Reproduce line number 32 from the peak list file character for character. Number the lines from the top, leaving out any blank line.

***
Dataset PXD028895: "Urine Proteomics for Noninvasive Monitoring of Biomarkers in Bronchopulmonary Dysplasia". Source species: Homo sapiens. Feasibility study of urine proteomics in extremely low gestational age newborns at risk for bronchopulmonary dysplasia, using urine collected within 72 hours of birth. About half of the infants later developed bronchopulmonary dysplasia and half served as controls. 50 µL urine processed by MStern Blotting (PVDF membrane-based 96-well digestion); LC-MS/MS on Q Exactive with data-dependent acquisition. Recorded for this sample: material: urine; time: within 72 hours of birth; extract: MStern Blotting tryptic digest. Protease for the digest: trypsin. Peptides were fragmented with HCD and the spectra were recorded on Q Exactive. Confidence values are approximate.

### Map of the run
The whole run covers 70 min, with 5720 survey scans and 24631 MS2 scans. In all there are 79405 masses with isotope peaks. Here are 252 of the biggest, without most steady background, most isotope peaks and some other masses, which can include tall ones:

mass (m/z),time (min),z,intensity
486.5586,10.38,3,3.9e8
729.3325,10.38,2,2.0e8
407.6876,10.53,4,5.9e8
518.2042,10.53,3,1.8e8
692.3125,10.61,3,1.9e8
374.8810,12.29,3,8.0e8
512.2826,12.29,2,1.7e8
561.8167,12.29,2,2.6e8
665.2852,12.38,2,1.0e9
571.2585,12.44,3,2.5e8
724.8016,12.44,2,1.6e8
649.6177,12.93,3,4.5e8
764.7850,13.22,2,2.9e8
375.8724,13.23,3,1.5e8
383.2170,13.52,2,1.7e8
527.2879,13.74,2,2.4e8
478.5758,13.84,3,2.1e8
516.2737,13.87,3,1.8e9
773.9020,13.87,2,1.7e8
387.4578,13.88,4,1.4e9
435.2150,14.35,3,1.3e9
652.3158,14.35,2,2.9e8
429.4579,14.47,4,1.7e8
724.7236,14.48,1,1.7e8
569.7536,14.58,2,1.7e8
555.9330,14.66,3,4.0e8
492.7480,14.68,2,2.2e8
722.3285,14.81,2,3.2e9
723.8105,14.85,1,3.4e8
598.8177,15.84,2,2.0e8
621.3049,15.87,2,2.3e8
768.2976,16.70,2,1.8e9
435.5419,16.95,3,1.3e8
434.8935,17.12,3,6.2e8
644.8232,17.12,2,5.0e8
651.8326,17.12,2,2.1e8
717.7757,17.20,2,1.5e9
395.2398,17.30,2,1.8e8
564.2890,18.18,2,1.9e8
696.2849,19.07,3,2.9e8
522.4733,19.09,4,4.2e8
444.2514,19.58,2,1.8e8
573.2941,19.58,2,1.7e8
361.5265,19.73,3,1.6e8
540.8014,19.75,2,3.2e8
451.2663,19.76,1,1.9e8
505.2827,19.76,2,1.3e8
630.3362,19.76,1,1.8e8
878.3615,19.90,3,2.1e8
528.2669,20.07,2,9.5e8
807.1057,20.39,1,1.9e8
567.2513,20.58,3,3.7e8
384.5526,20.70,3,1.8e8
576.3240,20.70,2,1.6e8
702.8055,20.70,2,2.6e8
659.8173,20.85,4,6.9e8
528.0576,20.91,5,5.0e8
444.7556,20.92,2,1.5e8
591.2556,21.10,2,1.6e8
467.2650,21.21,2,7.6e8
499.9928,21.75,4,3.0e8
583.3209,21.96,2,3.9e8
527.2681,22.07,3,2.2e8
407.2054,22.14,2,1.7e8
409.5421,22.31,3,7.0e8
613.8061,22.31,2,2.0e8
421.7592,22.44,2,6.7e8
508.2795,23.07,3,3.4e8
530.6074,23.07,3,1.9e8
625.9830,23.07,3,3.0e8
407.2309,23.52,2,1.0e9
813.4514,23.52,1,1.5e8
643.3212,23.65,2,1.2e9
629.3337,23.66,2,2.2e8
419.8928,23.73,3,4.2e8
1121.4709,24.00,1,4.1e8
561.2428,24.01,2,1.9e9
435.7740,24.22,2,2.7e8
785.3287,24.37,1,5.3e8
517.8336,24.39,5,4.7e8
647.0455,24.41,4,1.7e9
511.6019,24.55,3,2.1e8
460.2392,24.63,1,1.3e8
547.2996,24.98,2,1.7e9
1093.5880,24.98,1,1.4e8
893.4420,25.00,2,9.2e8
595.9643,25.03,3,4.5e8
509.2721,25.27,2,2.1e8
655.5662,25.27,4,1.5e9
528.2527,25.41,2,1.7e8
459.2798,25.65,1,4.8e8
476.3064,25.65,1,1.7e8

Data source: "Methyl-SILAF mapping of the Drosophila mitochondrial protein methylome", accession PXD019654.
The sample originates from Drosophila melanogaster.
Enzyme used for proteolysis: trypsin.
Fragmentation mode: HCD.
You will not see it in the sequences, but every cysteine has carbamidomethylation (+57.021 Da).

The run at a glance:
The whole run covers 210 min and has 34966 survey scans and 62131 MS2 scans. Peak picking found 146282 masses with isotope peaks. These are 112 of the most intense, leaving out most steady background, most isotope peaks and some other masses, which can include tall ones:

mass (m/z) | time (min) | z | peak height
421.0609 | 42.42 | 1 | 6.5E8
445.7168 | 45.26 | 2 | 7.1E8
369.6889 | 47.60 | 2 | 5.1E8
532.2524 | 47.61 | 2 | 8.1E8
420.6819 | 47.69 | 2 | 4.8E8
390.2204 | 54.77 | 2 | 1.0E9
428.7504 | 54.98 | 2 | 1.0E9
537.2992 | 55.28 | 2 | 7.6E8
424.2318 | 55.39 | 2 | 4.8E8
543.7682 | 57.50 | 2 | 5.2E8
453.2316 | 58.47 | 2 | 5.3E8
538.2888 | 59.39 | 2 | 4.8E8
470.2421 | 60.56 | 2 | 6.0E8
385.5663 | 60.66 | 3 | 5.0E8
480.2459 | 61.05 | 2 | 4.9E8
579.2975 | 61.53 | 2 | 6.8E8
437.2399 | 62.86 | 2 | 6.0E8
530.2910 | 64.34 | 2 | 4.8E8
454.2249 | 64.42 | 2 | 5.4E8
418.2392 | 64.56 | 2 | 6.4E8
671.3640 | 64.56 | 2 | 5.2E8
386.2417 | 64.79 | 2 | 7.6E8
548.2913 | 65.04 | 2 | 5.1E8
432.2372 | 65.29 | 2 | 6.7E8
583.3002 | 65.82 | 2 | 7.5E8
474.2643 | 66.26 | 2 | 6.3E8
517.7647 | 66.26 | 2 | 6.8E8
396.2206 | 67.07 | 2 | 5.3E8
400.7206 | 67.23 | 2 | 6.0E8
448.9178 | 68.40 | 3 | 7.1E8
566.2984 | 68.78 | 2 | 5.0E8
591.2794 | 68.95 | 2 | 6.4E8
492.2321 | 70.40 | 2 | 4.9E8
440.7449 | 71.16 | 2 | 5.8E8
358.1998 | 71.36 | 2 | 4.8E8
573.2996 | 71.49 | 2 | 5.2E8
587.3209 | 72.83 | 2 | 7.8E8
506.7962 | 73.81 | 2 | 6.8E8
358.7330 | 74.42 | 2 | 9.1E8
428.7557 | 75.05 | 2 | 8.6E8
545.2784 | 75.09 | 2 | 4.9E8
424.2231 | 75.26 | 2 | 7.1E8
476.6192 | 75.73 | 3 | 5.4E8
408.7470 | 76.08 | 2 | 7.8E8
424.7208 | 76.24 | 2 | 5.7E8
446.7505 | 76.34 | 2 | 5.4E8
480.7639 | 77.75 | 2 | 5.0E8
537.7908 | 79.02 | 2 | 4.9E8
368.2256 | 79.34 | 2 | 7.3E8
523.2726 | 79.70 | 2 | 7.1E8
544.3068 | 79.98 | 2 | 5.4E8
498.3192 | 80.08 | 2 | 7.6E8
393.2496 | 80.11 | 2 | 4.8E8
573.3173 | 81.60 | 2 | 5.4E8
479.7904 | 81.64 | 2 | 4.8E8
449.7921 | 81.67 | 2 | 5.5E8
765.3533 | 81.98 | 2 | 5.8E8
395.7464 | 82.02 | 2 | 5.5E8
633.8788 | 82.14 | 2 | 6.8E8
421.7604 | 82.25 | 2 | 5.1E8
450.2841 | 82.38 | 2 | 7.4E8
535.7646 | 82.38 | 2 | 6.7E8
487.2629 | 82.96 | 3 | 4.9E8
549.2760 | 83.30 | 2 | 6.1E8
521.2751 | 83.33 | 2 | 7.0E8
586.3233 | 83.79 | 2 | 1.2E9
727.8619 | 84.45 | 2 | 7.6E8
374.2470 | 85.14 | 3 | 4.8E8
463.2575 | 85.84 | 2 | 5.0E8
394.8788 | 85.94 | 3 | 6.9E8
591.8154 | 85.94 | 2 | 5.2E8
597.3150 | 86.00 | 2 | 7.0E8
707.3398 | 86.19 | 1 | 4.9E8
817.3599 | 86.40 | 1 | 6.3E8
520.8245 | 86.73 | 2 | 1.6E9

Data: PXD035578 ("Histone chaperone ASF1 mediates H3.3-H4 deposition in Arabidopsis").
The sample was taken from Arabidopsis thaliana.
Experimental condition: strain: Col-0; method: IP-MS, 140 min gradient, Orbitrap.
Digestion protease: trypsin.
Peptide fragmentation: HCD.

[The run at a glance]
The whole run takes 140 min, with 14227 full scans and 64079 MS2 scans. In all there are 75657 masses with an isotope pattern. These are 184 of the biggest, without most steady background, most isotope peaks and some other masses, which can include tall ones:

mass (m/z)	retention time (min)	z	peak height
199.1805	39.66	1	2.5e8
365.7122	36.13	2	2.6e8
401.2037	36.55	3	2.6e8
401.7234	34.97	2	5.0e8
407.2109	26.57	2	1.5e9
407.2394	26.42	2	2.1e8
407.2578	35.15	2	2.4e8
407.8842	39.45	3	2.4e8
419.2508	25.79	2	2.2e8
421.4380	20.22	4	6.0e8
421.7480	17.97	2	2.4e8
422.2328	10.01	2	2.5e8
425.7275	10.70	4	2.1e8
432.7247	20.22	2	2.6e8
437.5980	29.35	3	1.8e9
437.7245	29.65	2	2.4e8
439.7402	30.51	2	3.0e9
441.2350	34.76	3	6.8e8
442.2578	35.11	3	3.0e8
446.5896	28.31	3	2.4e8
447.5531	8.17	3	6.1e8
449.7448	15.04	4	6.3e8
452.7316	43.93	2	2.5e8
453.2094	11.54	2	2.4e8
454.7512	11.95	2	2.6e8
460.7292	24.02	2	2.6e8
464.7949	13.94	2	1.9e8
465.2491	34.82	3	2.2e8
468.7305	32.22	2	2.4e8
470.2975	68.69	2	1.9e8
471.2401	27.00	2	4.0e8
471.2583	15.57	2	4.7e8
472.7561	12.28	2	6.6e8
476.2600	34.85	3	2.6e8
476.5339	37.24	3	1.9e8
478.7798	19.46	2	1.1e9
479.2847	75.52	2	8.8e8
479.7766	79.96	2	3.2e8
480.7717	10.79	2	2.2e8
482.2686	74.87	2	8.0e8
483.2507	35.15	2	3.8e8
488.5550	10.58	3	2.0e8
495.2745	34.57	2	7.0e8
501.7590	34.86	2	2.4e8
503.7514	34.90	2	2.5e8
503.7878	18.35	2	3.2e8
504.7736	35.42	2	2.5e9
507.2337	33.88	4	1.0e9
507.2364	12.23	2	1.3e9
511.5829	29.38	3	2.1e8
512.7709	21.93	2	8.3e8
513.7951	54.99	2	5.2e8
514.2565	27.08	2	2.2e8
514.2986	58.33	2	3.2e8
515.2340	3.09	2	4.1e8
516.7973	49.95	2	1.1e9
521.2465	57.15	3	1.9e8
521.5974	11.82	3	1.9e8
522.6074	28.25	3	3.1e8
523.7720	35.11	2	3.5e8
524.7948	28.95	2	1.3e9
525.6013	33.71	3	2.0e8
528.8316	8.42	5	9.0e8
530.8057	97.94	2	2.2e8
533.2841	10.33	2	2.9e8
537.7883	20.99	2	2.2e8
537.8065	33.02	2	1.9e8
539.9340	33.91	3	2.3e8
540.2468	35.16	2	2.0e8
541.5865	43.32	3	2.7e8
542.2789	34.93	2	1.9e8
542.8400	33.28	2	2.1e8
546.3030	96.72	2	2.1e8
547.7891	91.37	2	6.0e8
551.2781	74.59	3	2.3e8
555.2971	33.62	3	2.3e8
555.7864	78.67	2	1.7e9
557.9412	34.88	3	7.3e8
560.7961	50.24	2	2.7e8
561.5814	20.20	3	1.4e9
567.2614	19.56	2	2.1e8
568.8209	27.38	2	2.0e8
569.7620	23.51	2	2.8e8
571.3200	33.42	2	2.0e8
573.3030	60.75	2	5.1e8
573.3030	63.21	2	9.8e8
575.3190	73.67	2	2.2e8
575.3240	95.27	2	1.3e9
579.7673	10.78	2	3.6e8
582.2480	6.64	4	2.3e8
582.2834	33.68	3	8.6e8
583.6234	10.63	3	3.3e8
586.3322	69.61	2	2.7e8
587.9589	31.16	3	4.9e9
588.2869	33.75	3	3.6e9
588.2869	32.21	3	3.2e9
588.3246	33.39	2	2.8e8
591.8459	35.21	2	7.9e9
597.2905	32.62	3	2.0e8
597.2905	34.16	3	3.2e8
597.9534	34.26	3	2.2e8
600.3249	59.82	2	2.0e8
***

722.3285,14.81,2,3.2e9